When I was a kid, I knew when Dad was home. I could hear his VW Squareback a block away.
“Dad’s home!” I’d shout before running out to meet him.
My three kids don’t do that because I’m always at home. We’re not a typical family, I guess. Mom and Dad don’t go out to work. I do retreat to my sort-of office to work as a reporter on the news out of Argentina and Latin America and to edit and write. I wander into the kitchen to fill up on coffee, water or tea and to get told off for picking at the lunch or a fresh-out-of-the-oven cake. I do go out for interviews and the occasional editorial meeting for an online publication I edit. The rest of the time I’m in the office or helping out around the house – time permitting – to fix toilets, unblock toilets and get the kids dressed and off to school, helping out with homework and breakfast, lunch and dinner.
It’s the kids who go out, the two eldest for now. They go to school. I can hear my seven-year-old daughter’s school bus a block away. They go and then they’re back and us parents are here.
My office is out the kitchen door and across the courtyard garden or down the main hall and through our bedroom and into the garage and hang a left. It’s the first room you run into. My office.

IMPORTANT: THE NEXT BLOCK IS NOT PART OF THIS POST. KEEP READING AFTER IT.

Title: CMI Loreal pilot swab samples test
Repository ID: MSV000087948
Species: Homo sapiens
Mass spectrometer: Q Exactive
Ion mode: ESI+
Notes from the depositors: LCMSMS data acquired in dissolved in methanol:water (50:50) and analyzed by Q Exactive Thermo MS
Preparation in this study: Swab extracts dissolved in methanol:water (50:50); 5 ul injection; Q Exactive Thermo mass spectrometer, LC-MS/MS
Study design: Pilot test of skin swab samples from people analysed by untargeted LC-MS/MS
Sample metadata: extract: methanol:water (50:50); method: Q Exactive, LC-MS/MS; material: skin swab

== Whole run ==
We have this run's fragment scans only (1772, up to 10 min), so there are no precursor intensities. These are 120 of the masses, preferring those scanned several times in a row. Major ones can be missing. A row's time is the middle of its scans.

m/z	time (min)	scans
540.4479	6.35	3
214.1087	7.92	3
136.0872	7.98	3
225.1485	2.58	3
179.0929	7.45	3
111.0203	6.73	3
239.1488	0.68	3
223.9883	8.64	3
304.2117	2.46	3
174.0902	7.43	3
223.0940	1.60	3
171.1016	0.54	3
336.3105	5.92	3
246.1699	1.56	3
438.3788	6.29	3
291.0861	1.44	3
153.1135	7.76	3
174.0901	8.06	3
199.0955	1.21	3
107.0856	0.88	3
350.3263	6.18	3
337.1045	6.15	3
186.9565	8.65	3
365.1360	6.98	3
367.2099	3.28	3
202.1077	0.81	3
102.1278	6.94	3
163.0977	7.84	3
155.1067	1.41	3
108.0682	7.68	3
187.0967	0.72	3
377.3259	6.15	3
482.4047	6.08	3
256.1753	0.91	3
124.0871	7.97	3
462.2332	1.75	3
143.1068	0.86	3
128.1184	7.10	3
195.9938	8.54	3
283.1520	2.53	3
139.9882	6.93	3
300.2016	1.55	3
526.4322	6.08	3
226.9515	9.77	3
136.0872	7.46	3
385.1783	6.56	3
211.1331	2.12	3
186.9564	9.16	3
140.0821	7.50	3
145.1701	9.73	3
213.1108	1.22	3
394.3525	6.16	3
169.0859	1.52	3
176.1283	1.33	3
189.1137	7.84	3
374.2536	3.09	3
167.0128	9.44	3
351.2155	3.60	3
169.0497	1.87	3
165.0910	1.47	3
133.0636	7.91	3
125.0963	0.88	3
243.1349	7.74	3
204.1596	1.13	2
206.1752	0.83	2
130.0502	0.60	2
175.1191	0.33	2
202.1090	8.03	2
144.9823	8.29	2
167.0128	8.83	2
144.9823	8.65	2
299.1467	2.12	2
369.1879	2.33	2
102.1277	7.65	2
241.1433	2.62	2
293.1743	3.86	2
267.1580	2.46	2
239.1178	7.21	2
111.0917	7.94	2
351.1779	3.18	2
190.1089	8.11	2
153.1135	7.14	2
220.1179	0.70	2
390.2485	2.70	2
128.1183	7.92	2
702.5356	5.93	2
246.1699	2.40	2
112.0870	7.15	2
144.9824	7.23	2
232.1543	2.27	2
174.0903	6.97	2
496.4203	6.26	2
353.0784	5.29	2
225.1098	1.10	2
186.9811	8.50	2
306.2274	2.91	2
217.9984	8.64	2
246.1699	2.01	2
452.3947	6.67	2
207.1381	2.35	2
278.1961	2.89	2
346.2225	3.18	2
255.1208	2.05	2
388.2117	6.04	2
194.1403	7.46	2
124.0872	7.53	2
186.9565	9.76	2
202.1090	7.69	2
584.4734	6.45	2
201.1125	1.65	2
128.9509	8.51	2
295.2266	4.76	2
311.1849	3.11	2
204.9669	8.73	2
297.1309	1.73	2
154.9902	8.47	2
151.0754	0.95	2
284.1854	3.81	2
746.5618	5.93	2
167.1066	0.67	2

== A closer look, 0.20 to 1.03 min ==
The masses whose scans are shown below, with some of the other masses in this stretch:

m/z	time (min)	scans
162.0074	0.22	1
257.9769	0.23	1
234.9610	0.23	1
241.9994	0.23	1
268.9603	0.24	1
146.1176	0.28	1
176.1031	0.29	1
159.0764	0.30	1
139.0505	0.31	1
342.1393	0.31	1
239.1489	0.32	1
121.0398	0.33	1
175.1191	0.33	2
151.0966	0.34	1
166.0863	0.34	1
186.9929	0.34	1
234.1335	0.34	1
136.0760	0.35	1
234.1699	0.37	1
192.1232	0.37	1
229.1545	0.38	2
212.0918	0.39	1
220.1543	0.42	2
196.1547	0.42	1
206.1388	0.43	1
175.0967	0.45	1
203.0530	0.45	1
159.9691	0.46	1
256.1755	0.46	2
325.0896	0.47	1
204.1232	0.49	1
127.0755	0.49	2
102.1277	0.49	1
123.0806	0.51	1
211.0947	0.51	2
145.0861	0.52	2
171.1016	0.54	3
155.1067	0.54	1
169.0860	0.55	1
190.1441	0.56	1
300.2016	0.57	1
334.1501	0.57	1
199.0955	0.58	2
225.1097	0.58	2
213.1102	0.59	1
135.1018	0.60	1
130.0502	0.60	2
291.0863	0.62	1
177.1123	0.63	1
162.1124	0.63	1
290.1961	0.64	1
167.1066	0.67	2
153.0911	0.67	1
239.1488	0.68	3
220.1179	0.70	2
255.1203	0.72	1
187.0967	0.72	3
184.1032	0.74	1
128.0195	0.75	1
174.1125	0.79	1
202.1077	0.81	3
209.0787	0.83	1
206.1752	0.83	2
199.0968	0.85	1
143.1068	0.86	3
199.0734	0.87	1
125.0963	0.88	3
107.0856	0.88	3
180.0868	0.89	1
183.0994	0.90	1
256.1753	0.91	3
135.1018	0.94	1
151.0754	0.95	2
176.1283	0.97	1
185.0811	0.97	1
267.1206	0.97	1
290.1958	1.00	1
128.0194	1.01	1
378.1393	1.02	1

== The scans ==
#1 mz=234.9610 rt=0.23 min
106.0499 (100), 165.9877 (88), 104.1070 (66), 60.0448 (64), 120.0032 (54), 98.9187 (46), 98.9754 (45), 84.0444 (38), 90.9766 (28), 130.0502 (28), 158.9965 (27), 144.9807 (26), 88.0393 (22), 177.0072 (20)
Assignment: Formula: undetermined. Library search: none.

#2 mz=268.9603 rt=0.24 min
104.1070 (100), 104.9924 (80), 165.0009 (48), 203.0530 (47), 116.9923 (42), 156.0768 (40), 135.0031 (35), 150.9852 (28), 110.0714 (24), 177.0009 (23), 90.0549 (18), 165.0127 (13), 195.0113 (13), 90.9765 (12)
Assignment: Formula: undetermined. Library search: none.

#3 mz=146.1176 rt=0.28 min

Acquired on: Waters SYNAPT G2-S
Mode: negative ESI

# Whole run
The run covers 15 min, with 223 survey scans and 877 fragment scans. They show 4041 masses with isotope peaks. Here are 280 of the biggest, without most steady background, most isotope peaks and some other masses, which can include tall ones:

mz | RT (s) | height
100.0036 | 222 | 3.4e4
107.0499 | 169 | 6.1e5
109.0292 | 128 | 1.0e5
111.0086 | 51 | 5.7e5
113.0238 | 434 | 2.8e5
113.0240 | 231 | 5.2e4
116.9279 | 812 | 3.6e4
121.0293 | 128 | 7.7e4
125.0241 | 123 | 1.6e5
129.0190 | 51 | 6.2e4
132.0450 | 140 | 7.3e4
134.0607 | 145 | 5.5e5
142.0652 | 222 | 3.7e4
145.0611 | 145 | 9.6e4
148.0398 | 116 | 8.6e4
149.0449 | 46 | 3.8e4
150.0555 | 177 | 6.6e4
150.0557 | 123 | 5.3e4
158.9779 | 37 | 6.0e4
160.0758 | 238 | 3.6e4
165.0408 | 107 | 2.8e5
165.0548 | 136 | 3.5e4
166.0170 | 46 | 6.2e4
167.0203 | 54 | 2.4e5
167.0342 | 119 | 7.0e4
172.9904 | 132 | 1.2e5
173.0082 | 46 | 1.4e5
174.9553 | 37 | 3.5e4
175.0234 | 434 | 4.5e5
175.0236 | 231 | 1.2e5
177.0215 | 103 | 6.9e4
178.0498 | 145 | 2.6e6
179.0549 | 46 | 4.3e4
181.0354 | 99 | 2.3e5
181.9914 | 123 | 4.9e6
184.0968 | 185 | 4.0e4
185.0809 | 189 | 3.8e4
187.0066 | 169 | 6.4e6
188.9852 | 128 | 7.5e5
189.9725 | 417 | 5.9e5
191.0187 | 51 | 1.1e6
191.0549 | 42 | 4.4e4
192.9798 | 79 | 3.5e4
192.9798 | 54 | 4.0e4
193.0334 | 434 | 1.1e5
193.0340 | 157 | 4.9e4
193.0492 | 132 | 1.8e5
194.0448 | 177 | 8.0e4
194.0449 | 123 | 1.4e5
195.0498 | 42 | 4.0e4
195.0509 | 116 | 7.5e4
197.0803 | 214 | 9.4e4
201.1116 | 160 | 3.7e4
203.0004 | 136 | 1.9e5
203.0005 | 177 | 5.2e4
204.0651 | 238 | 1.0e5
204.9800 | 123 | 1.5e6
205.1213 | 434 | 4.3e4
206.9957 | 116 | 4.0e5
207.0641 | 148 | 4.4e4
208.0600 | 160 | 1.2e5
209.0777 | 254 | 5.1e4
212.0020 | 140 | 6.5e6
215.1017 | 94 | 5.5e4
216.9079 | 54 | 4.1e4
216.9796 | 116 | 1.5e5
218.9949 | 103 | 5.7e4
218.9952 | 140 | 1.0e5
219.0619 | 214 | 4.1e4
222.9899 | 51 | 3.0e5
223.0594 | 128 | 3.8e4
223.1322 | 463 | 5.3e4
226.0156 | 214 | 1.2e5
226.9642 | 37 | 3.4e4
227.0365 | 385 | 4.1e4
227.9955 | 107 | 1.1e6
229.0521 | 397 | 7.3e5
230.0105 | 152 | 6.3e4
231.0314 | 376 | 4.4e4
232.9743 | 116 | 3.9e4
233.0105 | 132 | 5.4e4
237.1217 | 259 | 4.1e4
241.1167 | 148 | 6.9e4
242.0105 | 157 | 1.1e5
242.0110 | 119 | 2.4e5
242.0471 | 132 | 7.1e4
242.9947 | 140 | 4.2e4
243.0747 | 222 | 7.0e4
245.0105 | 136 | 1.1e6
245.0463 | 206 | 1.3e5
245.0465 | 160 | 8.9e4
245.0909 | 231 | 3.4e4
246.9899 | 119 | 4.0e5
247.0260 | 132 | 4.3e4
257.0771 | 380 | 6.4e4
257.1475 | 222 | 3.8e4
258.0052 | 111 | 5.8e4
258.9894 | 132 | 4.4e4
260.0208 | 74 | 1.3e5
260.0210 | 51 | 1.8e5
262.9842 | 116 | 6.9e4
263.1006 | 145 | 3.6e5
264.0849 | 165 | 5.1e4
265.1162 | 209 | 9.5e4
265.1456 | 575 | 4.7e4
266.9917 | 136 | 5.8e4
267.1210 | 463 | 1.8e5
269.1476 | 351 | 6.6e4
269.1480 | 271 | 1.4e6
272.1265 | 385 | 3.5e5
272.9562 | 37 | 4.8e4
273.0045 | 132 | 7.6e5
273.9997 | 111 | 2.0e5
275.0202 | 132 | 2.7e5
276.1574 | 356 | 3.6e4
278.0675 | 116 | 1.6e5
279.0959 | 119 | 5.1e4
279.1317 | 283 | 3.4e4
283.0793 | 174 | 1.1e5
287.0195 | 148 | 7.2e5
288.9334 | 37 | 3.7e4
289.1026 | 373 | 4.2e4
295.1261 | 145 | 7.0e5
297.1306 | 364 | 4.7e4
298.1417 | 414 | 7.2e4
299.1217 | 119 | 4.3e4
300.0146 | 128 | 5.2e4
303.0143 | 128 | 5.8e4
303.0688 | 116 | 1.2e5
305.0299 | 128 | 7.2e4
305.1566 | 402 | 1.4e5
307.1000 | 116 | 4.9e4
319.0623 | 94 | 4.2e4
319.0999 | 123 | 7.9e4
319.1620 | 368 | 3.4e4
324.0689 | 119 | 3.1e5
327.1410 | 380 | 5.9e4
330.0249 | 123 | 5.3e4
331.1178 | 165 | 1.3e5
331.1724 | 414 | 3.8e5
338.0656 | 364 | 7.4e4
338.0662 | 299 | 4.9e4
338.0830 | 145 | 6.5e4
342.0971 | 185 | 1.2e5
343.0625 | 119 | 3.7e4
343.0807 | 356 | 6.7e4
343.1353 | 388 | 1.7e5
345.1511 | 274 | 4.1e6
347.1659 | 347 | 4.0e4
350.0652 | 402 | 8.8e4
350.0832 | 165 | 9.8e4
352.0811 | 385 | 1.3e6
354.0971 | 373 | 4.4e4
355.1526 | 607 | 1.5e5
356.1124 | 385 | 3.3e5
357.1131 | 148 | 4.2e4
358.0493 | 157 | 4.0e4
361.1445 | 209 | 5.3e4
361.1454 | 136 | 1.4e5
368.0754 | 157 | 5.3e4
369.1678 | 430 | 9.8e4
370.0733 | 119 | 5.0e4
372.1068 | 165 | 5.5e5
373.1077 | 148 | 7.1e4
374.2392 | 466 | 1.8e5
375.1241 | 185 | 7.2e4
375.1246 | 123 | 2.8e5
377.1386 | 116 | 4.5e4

We don’t put the car in the garage. It’s a playroom. The kids love it. There’s room to stretch and invent. A blanket over a couple of chairs becomes a fort and that table over there the enemies’ lair, and in between lies a battle field. Soon the floor resembles the aftermath of a battle with toys everywhere. And when there’s need for more space, it’s to the office. Charge!
They’ll switch the channels on my TV – I watch the news to monitor events – and swift as anything we’re watching Discovery Kids or Disney Channel. Turn it up, turn it up! I could get mad. They watch my TV and use my desk for building a Lego castle and press the button on that noisy toy time and time again, and my keyboard – what a temptation to pound on the keys, just like Daddy! Yes, I could get mad and yell a bit and put them in their place, send them back to the playroom as I interview a politician or a high-flying executive. But I don’t think they’re thinking they need to be quiet just because Dad’s home and busy because, well, Dad’s always home.